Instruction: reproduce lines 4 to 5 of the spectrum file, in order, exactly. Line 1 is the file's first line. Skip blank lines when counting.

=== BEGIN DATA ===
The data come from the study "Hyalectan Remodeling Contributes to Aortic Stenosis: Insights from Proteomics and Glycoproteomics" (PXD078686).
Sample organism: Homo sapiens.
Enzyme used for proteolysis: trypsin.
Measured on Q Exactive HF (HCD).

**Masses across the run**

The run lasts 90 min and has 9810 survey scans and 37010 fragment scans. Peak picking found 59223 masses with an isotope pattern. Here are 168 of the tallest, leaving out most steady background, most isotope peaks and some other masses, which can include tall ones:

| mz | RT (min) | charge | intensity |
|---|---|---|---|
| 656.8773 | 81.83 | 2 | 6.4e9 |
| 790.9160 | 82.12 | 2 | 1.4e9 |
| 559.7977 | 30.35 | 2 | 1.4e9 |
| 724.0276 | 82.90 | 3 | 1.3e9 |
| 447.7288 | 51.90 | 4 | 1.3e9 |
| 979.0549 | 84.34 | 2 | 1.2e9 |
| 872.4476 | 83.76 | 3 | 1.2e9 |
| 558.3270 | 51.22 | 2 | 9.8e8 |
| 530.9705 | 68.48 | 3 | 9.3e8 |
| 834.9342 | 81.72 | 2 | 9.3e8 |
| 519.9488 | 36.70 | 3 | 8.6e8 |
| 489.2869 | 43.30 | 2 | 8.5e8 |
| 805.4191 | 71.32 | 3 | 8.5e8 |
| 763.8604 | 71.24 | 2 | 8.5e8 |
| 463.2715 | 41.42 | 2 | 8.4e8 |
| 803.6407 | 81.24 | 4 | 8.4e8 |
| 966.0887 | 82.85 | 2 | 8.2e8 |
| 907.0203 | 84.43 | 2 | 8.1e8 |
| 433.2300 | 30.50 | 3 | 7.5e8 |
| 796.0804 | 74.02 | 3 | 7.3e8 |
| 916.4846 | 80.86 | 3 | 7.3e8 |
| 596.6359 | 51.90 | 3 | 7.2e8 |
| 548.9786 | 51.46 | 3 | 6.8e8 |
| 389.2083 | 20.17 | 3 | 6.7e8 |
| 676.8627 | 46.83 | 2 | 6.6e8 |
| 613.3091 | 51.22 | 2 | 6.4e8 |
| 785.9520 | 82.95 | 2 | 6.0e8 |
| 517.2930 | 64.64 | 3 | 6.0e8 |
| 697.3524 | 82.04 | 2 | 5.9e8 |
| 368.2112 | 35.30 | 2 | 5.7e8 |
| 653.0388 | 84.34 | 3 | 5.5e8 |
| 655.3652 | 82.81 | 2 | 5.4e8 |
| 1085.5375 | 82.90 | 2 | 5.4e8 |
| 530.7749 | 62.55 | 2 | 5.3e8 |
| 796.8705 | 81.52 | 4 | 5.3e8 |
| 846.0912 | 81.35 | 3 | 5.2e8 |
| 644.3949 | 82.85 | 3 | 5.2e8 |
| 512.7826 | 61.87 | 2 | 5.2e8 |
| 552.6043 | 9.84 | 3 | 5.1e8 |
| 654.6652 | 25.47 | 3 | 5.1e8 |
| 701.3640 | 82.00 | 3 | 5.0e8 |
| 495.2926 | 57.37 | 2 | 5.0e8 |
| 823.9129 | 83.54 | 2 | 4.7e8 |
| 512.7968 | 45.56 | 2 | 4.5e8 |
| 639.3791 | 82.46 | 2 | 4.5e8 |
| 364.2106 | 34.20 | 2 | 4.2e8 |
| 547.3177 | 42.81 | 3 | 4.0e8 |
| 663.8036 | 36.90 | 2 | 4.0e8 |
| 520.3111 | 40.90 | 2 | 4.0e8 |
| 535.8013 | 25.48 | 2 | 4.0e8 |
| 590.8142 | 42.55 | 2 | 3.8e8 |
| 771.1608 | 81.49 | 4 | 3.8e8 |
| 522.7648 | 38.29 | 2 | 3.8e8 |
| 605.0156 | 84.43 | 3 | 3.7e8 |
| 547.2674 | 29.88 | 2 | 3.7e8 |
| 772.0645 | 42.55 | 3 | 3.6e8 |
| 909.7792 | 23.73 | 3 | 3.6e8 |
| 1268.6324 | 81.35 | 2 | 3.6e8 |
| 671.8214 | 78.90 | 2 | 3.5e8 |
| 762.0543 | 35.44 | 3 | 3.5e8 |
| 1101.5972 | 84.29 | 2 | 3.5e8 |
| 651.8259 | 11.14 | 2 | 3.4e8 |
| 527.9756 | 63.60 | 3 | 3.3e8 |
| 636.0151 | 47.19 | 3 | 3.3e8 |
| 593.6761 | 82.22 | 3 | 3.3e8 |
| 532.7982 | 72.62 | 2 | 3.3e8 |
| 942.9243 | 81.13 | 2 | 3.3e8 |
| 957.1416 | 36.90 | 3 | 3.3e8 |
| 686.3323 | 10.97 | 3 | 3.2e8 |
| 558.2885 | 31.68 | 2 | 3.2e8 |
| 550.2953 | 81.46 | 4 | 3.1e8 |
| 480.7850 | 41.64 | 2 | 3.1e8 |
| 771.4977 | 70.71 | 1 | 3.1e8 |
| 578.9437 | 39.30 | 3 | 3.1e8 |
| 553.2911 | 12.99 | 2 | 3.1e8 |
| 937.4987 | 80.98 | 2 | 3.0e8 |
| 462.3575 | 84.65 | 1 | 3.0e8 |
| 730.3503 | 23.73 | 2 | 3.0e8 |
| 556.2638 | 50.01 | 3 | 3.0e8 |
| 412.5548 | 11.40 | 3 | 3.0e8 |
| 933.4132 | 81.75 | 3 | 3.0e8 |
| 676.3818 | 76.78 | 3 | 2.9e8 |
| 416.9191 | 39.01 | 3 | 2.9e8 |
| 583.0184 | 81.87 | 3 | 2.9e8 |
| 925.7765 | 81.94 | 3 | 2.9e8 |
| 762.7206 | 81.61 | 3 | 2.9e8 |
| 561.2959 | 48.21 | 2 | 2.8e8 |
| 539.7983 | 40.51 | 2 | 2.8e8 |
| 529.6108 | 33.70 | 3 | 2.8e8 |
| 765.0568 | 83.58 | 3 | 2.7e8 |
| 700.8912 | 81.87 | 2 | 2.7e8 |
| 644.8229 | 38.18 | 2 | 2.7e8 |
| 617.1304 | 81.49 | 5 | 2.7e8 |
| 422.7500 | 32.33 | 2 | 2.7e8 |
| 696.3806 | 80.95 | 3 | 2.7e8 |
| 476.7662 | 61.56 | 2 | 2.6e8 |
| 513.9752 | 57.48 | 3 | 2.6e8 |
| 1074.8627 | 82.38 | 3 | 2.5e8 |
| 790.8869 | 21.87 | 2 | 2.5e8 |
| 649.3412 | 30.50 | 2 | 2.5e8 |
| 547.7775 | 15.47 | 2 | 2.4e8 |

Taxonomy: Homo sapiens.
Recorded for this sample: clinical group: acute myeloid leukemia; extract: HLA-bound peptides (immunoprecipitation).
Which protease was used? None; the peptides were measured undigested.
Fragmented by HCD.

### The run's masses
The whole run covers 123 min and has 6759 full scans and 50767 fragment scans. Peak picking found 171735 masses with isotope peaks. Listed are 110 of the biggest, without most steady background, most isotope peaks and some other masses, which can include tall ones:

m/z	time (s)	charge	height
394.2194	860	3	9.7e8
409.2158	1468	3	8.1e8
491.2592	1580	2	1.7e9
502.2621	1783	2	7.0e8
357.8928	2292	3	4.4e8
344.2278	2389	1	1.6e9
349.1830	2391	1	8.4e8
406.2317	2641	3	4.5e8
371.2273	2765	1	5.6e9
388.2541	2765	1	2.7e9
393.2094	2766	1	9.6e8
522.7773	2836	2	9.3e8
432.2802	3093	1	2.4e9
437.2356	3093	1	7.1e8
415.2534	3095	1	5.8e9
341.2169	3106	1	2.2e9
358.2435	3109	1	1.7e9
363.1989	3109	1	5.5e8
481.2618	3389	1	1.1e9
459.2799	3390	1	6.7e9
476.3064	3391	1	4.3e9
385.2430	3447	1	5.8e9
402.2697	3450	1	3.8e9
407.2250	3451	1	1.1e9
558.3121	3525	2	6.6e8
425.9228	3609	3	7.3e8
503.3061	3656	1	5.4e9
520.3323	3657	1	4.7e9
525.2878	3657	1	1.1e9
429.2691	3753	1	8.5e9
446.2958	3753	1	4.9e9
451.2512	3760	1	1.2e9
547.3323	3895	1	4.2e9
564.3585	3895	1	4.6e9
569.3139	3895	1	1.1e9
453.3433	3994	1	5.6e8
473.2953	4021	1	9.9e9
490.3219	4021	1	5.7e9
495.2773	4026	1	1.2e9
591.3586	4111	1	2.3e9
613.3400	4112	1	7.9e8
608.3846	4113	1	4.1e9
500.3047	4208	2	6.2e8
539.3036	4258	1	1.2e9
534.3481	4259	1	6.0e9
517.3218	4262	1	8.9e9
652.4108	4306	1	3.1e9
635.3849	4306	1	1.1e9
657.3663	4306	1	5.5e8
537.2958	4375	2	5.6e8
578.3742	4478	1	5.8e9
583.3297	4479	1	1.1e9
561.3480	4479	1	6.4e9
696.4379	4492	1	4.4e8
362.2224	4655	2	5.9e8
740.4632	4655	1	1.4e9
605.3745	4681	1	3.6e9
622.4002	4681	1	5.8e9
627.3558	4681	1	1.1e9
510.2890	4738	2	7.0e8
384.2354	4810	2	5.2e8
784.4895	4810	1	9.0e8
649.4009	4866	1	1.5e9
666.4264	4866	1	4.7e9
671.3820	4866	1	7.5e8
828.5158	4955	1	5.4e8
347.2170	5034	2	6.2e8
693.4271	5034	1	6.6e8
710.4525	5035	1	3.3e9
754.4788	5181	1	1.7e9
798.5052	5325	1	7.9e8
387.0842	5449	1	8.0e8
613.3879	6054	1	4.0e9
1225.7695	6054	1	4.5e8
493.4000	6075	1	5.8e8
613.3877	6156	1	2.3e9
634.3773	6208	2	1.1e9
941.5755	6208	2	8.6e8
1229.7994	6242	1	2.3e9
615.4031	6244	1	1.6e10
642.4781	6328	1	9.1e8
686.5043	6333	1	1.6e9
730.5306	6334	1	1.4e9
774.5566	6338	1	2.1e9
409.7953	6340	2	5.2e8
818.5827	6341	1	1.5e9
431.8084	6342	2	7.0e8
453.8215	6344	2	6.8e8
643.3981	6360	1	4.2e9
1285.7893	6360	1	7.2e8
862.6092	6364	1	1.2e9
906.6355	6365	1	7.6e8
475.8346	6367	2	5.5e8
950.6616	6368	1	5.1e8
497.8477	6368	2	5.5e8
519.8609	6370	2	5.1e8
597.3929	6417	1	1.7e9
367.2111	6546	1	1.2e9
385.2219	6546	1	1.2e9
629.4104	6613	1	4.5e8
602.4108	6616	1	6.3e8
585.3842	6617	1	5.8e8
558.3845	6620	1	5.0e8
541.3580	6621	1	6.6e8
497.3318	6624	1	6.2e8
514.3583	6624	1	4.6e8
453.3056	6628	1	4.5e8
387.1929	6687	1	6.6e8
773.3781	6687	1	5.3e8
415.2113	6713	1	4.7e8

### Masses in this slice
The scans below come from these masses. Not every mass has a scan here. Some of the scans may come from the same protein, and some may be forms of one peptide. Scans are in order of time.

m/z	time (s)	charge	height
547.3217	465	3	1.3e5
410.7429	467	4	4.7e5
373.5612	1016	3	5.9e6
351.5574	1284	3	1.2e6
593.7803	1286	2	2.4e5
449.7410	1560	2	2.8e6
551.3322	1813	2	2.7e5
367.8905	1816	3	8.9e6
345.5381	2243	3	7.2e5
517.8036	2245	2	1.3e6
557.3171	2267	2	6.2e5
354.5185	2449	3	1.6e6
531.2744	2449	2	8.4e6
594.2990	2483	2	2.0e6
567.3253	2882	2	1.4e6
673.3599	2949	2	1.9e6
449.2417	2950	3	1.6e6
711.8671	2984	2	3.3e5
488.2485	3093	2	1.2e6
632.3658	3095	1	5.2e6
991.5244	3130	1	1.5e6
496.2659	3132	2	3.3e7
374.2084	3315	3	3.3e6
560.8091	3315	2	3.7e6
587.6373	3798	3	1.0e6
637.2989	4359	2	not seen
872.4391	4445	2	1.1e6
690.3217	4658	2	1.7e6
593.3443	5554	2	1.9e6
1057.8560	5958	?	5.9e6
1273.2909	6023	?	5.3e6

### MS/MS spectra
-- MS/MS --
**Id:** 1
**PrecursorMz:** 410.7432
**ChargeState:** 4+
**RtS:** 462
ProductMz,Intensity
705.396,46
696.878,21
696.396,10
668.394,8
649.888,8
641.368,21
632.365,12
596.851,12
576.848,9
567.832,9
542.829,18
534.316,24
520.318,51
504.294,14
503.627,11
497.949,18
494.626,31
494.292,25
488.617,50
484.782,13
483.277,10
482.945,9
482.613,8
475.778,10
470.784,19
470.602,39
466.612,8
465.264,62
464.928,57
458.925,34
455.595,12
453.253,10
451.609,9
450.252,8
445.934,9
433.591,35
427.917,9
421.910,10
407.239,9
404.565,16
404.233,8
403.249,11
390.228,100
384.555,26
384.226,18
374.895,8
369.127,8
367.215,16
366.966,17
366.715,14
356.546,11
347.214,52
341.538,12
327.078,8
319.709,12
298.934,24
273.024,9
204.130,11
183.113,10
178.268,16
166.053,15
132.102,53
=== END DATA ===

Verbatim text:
Measured on Q Exactive HF (HCD).

**Masses across the run**